May 26, 2024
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”רַבִּי חֲנִינָא בֶן דּוֹסָא אוֹמֵר …
כֹּל שֶׁיִּרְאַת חֶטְאוֹ קוֹדֶמֶת לְחָכְמָתוֹ, חָכְמָתוֹ מִתְקַיֶּמֶת. וְכֹל שֶׁחָכְמָתוֹ קוֹדֶמֶת לְיִרְאַת חֶטְאוֹ, אין חכמתו מתקיימת
כָּל שֶׁמַּעֲשָׂיו מְרֻבִּין מֵחָכְמָתוֹ, חָכְמָתוֹ מִתְקַיֶּמֶת. וְכָל שֶׁחָכְמָתוֹ מְרֻבָּה מִמַּעֲשָׂיו, אֵין חָכְמָתוֹ מִתְקַיֶּמֶת (אבות ג:ט):
רַבִּי אֶלְעָזָר בֶּן עֲזַרְיָה אוֹמֵר …
כָּל שֶׁחָכְמָתוֹ מְרֻבָּה מִמַּעֲשָׂיו, לְמַה הוּא דוֹמֶה?
לְאִילָן שֶׁעֲנָפָיו מְרֻבִּין וְשָׁרָשָׁיו מֻעָטִין, וְהָרוּחַ בָּאָה וְעוֹקַרְתּוֹ וְהוֹפַכְתּוֹ עַל פָּנָיו …
אֲבָל כָּל שֶׁמַּעֲשָׂיו מְרֻבִּין מֵחָכְמָתוֹ, לְמַה הוּא דוֹמֶה?
לְאִילָן שֶׁעֲנָפָיו מֻעָטִין וְשָׁרָשָׁיו מְרֻבִּין, שֶׁאֲפִלּוּ כָל הָרוּחוֹת שֶׁבָּעוֹלָם בָּאוֹת וְנוֹשְׁבוֹת בּוֹ אֵין מְזִיזִין אוֹתוֹ מִמְּקוֹמוֹ … (אבות ג:יז):“

 

More Action

Last week we saw how Rebbi Chanina ben Dosa and Rebbi Elazar ben Azarya highlight the importance of action in general and specifically as a complement to wisdom. The two emphasize not only the problem with having less action than wisdom, but also the need for more action than wisdom.

A situation where one performs less action than what their wisdom dictates is understandably problematic; we need to translate theoretical wisdom into practical action. But why should one have more action than wisdom?

The commentators offered two explanations: The Meiri understood the Tannaim to be teaching the importance of doing more than just what pure reason requires. The category of lifnim mishurat hadin (supererogatory) conduct is a great example of this idea.1 Halacha may require only a certain minimal level of action. Caring and passionate people, though, go beyond this letter of the law.

Avot D’Rebbe Natan seems to have understood the need for additional action differently because it links the requirement to the pasuk of “na’aseh v’nishma.”2 Proper commitment to avodat Hashem means fulfilling mitzvot even before we understand the rationale behind them; in this way, actions exceed wisdom.3

This explains why Rebbi Elazar ben Azarya quoted a pasuk that deals with bitachon (trust in Hashem) as the basis for this idea. Acting before understanding hinges on trusting that Hashem gives us Torah and mitzvot that are meaningful and worthwhile.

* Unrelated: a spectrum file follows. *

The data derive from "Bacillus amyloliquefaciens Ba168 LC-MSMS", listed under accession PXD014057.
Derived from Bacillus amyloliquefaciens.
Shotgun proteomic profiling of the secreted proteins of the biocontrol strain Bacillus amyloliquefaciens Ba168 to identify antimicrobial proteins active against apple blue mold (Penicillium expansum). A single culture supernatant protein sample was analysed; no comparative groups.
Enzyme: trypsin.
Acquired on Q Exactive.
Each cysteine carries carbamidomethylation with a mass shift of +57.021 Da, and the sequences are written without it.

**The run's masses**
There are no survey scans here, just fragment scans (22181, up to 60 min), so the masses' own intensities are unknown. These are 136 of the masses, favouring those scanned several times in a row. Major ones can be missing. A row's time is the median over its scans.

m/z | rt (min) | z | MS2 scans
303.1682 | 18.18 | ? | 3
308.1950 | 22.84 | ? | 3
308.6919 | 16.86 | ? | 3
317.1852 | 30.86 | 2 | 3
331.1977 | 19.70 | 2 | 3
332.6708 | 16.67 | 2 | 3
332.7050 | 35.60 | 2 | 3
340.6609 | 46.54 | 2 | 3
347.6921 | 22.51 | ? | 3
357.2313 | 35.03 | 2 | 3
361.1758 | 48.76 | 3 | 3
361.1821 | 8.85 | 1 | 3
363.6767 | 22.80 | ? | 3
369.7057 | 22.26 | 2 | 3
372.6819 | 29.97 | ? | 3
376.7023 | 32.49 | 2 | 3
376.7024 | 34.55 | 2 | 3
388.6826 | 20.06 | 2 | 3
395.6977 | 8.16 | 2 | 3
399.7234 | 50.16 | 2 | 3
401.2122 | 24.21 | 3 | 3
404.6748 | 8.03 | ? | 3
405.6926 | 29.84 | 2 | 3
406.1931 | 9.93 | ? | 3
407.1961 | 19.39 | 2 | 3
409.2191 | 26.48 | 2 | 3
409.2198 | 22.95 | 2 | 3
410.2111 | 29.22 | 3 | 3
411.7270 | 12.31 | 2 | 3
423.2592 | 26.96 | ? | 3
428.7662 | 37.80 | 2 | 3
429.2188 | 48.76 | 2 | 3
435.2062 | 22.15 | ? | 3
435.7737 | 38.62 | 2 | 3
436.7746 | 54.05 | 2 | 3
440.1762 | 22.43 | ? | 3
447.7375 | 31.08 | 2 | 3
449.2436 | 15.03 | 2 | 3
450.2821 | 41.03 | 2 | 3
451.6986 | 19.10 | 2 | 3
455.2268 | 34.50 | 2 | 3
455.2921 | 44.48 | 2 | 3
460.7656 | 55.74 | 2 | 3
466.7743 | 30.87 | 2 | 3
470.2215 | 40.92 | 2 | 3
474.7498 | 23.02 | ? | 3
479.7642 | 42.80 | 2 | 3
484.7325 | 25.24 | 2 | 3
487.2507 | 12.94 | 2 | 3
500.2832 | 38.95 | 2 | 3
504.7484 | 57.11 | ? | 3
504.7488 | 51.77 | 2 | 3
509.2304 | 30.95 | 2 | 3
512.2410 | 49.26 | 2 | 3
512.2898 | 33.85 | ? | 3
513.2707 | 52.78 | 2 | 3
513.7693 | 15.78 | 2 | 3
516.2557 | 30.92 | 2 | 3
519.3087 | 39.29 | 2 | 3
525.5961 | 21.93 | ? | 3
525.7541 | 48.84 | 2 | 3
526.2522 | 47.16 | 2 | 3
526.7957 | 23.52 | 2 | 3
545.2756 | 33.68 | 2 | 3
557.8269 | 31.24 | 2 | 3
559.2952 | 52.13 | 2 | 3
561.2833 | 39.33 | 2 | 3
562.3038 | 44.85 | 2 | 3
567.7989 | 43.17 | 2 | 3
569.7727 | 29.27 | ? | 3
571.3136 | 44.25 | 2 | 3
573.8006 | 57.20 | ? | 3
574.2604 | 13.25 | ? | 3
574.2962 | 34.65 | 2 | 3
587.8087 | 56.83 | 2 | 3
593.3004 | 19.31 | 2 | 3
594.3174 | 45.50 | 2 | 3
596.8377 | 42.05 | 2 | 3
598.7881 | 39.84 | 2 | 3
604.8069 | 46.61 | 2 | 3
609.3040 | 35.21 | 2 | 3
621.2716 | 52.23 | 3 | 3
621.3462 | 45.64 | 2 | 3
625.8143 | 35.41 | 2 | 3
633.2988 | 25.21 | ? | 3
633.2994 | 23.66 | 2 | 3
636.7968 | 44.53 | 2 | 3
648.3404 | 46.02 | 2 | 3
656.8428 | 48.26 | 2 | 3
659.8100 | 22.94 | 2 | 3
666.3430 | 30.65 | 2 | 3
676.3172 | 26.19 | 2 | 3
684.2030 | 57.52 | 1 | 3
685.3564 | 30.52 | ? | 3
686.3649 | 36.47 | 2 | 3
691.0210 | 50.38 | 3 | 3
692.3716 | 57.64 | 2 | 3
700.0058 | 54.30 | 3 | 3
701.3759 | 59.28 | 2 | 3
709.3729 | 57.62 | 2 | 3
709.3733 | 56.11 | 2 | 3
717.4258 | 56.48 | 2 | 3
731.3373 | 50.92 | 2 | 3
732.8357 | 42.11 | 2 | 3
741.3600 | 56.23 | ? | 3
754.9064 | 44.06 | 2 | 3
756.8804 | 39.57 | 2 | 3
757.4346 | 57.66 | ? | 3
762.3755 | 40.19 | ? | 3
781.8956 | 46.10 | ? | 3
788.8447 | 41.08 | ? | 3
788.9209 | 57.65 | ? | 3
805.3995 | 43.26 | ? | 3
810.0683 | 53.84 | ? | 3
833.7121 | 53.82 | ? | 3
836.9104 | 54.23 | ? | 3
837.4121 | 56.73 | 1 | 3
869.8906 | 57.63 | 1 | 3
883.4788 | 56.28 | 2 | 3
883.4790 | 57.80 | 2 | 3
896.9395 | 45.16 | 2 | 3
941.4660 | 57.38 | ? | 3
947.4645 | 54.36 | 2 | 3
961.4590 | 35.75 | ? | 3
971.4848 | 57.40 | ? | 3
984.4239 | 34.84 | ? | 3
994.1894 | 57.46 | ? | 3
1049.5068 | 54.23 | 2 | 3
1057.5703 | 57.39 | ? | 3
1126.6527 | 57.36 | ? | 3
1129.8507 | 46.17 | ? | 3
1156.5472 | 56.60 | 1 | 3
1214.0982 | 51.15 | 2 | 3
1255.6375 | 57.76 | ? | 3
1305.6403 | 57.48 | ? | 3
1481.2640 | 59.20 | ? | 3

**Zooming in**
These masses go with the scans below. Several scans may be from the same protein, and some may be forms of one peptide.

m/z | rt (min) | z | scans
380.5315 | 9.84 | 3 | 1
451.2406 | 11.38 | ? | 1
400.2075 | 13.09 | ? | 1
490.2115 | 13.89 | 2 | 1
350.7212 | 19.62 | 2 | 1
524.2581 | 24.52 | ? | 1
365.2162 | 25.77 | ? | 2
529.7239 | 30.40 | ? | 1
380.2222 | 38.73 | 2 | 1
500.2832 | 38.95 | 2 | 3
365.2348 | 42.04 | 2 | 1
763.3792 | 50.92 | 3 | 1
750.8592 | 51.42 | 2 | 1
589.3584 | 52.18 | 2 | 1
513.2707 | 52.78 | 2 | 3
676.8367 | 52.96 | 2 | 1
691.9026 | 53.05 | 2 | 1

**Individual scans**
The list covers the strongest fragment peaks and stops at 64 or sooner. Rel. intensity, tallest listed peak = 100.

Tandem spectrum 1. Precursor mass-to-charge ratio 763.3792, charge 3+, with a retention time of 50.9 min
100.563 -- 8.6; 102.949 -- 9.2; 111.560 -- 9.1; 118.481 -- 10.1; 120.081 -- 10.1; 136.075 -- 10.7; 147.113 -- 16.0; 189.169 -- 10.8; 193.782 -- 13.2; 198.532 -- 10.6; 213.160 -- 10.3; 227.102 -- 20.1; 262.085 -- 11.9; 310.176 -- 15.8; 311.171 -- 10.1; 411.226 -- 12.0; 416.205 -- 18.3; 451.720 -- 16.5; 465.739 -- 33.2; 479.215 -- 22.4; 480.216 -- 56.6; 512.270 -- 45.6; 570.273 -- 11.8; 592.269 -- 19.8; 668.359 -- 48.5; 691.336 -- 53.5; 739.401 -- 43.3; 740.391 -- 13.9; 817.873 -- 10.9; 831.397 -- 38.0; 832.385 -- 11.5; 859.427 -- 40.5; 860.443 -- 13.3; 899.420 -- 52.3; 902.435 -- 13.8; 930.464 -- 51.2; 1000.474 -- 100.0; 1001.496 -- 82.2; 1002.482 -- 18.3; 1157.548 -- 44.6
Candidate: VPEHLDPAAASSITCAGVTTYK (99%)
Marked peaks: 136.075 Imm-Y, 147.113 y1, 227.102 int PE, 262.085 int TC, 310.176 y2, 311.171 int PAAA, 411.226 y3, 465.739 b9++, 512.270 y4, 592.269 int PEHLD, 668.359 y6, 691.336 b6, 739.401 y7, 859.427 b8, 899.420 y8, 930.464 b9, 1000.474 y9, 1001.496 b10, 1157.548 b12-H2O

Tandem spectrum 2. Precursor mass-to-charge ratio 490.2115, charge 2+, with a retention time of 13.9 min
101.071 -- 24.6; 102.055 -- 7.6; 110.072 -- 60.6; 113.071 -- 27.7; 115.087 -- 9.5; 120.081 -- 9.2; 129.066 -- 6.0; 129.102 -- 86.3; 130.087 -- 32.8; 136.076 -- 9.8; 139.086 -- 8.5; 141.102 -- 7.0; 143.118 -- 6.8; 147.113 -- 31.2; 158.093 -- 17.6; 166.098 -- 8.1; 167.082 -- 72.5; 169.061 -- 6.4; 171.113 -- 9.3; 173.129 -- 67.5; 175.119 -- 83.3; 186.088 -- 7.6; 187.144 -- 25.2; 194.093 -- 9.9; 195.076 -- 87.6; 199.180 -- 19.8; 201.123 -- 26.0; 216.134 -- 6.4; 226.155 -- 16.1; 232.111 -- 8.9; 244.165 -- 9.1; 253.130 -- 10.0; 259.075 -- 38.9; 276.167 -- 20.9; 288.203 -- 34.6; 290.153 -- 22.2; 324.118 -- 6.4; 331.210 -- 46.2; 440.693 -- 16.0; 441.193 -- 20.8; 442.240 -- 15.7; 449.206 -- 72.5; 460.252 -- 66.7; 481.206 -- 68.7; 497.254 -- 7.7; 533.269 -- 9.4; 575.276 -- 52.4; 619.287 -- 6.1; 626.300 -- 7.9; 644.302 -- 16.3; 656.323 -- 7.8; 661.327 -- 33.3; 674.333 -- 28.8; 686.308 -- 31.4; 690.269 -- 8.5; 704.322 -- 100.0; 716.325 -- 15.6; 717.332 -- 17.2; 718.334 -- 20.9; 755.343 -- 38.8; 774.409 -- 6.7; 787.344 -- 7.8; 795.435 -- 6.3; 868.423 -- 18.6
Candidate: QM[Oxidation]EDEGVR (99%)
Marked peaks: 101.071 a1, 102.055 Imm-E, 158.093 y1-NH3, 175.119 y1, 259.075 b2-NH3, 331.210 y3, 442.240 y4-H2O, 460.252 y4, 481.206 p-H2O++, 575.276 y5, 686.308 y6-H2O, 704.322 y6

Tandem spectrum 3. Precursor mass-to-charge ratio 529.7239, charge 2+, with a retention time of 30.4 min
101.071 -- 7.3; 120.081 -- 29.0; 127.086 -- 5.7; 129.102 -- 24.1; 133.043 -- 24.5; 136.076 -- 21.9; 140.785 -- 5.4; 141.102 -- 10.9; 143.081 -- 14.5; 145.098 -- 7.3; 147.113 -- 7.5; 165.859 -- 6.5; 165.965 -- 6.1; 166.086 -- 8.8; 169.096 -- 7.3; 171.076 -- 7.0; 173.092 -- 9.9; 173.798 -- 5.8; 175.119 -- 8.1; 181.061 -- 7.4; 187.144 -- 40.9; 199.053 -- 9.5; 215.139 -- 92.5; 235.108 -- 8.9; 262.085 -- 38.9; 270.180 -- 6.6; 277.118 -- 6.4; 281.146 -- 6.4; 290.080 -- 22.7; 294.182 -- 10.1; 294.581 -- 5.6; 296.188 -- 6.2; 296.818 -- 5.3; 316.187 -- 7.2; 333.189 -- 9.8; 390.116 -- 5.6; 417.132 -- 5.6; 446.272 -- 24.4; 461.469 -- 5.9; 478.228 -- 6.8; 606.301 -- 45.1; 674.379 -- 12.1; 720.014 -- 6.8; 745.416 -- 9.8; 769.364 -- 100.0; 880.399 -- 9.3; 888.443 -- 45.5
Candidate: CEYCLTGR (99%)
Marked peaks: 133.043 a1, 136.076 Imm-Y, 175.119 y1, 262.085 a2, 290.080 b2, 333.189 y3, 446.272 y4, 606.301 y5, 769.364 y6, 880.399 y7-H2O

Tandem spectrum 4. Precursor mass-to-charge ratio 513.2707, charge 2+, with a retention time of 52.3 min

Sustaining Wisdom

The Tannaim see action exceeding wisdom as more than just an important ideal. They see it as a condition for sustaining wisdom. Rebbi Elazar ben Azarya emphasizes this point through his comparison of the relationship of wisdom to action to that of branches to roots.4 One would have thought that wisdom is the root from which action sprouts. Rebbe Elazar teaches us that ideally, wisdom should stem from action. Active performance of mitzvot and good deeds helps us develop a proper understanding of life and of the world.5 We should, therefore, ground our lives and perspectives in action.

Rabbeinu Yonah took this idea a step further in order to explain why wisdom’s sustainability hinges on greater action. Since wisdom stems from action, one who values wisdom will act beyond what their wisdom dictates with the aim of fostering additional wisdom. Not acting this way indicates a lack of appreciation for wisdom, and wisdom that is not properly appreciated is unsustainable.

 

A Healthy Balance

Rebbi Elazar ben Azarya’s illustrative comparison between man and tree helps us appreciate the major impact that balancing wisdom and action has on our spiritual fortitude. The identity and belief system of one whose actions exceed his wisdom are impenetrable — he is well-grounded, stable and protected from passing winds. One whose identity depends on his own wisdom, however, can be swayed by the “winds” of passing ideas and ideologies; he may find himself — to use Rebbi Elazar ben Azarya’s term —“flipped on his head.”

A person focused upon action has two feet on the ground. He has a strong foundation and is not susceptible to the blustery winds of changing times.

 

Wisdom’s Context

Over the past few weeks, we have studied Rebbi Chanina ben Dosa’s two statements about wisdom’s sustainability. Wisdom is of great value and worth pursuing, but its stability hinges on it being preceded by yirah (fear of G-d) and exceeded by ma’aseh (action). A yirah foundation gives the wisdom acquired afterwards true meaning, while excessive action provides wisdom with strong footing and fertile ground to grow from.

May we appreciate the importance of yirah and ma’aseh and use both to develop and sustain healthy and meaningful wisdom.


Rabbi Reuven Taragin is the dean of overseas students at Yeshivat HaKotel.


1 The commentary of the Ra’avan to Avot gives this example.

2 Avot D’Rebbe Natan 32:1.

3 See the Tiferet Yisrael commentary, which explains Avot D’Rebbe Natan this way.

4 Many commentators see the later mishnah of Rebbi Elazar ben Azarya as merely reiterating the earlier statement of Rebbi Chanina ben Dosa. Both the Rambam and Rabbeinu Yonah write (in reference to the statement of Rebbi Elazar) that they already explained this idea earlier (regarding the mishnah of Rebbi Chanina ben Dosa). Rav Ovadia mi’Bartenura declines to comment and instead relies on his commentary to the earlier mishnah. However, it seems that Rebbi Elazar ben Azarya returns to the earlier statement of Rebbi Chanina ben Dosa in order to add the pasuk as prooftext and the comparison as helpful illustration.

5 See the Malbim who learns from Shemot 24:7 that mitzvah fulfillment helps us get to a deeper appreciation of them. See also the Ohr Hachayim who learns this from Devarim 12:28.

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